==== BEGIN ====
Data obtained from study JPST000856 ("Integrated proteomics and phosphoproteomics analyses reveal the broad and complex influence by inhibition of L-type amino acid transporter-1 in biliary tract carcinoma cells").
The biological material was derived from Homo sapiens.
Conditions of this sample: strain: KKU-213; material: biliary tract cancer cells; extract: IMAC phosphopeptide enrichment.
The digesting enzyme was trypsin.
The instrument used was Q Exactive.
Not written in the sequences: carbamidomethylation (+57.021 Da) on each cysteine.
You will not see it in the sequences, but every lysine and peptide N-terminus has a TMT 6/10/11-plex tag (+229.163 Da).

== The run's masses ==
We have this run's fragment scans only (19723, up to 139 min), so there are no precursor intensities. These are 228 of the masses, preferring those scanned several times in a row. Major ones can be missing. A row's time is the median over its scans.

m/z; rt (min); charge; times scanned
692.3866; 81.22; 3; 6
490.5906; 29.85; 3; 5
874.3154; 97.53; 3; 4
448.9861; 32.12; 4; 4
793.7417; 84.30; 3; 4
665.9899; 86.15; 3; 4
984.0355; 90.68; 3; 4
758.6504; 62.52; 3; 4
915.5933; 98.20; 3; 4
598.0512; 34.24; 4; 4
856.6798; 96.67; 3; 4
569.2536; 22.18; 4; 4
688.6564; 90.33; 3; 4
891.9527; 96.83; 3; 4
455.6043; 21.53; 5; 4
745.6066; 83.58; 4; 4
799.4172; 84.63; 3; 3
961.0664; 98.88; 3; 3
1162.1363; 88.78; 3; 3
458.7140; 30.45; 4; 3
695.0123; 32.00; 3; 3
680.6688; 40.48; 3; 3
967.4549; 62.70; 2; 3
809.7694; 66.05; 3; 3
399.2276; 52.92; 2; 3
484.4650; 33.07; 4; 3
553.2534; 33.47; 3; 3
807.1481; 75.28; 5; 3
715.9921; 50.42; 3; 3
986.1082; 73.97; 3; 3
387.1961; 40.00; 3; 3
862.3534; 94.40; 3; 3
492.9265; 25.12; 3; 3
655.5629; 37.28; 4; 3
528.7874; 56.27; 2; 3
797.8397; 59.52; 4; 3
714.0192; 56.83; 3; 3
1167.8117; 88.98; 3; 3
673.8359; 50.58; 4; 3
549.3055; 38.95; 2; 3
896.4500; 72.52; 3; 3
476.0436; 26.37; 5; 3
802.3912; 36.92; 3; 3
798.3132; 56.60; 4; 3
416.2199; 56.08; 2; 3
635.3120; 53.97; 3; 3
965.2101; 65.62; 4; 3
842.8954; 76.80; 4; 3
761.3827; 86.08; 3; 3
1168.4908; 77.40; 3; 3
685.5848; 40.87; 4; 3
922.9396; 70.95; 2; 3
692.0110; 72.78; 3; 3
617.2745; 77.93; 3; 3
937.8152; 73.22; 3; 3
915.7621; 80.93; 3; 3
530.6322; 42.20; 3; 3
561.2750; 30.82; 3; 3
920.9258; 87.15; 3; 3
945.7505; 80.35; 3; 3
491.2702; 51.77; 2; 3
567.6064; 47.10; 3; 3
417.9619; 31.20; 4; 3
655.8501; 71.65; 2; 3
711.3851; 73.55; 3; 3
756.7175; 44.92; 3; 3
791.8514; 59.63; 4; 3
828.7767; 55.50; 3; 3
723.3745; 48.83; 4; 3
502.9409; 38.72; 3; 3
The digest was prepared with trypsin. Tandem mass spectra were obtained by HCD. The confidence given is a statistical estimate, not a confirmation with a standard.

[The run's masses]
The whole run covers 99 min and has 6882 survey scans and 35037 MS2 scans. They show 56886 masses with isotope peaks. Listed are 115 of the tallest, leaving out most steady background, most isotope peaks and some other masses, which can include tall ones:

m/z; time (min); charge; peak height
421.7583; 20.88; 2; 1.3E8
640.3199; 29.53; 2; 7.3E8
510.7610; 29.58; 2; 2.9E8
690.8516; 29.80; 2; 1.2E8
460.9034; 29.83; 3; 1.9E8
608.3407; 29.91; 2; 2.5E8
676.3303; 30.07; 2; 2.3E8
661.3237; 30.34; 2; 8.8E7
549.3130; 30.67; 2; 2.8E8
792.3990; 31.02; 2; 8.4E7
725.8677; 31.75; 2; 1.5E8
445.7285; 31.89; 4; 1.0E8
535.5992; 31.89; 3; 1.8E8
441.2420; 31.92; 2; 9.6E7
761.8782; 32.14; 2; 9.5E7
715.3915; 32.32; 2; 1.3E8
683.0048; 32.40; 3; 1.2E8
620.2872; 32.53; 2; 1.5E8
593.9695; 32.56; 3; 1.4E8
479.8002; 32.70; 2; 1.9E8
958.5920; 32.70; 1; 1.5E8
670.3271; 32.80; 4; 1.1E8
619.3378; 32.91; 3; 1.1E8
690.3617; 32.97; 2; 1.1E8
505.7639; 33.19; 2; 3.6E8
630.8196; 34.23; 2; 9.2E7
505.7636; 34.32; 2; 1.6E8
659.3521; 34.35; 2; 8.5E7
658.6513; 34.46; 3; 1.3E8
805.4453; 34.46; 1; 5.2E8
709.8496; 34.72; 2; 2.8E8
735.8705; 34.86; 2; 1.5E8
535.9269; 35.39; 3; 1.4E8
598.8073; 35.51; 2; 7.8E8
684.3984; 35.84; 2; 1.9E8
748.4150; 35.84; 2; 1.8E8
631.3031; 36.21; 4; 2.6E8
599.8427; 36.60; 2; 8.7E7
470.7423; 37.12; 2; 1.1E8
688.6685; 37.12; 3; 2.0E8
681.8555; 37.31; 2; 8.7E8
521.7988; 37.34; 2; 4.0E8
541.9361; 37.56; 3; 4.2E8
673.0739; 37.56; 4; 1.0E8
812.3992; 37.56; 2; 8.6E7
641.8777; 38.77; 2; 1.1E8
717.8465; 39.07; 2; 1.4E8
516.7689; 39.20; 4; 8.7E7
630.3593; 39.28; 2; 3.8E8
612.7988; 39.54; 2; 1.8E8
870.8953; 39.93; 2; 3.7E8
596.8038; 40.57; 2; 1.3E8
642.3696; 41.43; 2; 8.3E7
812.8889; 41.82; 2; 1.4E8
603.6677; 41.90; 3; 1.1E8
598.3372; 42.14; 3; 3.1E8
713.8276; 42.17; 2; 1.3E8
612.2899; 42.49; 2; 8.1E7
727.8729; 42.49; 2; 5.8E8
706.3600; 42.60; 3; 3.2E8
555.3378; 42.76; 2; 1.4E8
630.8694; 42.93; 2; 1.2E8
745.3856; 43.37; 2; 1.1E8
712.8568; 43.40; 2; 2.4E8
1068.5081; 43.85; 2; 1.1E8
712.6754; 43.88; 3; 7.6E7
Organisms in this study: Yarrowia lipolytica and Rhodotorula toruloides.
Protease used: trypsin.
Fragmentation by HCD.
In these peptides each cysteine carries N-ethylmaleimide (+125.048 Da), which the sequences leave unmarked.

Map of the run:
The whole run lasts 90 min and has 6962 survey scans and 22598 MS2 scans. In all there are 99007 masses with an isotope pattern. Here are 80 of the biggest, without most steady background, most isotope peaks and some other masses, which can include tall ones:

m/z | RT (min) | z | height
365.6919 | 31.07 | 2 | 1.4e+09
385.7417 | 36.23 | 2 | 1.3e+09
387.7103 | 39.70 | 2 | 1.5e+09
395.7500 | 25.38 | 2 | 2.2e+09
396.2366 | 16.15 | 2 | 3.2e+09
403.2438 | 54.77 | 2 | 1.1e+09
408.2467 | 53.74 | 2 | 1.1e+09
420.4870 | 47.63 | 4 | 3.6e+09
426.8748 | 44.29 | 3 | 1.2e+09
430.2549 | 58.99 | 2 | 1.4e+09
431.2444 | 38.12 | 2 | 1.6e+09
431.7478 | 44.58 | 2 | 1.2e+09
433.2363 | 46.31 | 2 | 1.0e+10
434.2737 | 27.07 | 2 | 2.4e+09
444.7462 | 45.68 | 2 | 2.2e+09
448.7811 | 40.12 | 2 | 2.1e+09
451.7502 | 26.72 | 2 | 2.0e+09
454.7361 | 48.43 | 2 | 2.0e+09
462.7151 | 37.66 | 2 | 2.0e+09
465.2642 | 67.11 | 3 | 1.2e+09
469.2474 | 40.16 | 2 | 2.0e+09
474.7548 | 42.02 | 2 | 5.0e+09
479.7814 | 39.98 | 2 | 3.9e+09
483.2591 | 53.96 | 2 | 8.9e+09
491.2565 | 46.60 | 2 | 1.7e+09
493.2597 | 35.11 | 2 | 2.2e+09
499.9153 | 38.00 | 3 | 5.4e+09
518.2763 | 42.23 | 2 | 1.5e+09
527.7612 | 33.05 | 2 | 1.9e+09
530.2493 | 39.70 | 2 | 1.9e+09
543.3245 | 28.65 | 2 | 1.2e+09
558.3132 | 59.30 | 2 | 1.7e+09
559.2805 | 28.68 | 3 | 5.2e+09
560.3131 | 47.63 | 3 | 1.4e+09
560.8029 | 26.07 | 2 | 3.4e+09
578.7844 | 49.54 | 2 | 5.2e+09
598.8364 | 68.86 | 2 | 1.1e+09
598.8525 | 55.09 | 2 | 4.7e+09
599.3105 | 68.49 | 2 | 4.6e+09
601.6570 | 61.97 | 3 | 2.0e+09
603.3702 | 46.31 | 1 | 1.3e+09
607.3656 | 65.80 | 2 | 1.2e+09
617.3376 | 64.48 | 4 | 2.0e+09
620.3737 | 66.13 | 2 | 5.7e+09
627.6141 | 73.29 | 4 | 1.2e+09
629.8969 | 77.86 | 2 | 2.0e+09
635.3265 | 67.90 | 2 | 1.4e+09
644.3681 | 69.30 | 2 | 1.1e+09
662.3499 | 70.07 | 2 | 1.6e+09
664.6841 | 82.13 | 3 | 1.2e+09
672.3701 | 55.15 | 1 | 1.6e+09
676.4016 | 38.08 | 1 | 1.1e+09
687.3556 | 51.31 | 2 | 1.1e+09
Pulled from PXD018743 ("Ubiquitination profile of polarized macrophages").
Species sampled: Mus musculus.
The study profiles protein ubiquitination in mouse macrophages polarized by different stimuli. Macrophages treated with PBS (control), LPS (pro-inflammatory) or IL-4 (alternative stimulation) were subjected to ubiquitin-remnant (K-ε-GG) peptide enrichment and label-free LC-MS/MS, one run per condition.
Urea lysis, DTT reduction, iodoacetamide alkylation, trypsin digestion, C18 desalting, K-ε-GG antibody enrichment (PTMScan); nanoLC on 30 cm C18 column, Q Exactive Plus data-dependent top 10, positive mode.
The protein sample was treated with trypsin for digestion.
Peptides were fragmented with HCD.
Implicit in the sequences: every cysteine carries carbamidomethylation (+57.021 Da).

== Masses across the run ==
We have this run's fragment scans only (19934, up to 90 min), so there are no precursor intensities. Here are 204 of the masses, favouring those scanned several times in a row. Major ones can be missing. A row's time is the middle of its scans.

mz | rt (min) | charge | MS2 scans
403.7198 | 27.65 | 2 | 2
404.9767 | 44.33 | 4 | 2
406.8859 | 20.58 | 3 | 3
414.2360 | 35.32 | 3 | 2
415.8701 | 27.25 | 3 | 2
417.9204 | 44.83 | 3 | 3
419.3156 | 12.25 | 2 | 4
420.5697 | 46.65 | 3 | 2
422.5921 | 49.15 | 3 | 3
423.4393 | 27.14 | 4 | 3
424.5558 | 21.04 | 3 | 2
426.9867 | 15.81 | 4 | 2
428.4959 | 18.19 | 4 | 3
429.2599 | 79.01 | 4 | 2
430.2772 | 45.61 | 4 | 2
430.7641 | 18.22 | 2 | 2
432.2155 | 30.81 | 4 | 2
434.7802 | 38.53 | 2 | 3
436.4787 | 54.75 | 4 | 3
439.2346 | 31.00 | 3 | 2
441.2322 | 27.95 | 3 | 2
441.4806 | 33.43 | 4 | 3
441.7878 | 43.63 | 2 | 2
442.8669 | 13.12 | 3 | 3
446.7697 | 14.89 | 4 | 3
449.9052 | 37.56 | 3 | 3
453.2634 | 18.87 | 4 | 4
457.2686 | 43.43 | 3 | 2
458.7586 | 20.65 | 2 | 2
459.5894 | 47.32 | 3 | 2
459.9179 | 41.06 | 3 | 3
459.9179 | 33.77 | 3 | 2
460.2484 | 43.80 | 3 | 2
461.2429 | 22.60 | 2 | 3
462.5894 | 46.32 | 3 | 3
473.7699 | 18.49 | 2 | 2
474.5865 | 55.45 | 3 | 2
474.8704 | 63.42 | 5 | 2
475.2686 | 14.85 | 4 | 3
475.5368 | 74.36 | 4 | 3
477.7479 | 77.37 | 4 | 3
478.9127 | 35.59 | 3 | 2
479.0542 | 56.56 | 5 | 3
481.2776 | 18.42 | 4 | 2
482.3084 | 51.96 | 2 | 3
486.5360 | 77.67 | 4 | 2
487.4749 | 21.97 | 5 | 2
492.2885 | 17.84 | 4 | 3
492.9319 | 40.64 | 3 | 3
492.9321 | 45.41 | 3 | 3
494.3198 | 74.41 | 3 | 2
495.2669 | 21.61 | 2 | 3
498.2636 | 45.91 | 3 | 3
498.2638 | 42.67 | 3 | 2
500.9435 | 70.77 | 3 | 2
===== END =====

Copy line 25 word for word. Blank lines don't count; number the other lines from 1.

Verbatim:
455.6043; 21.53; 5; 4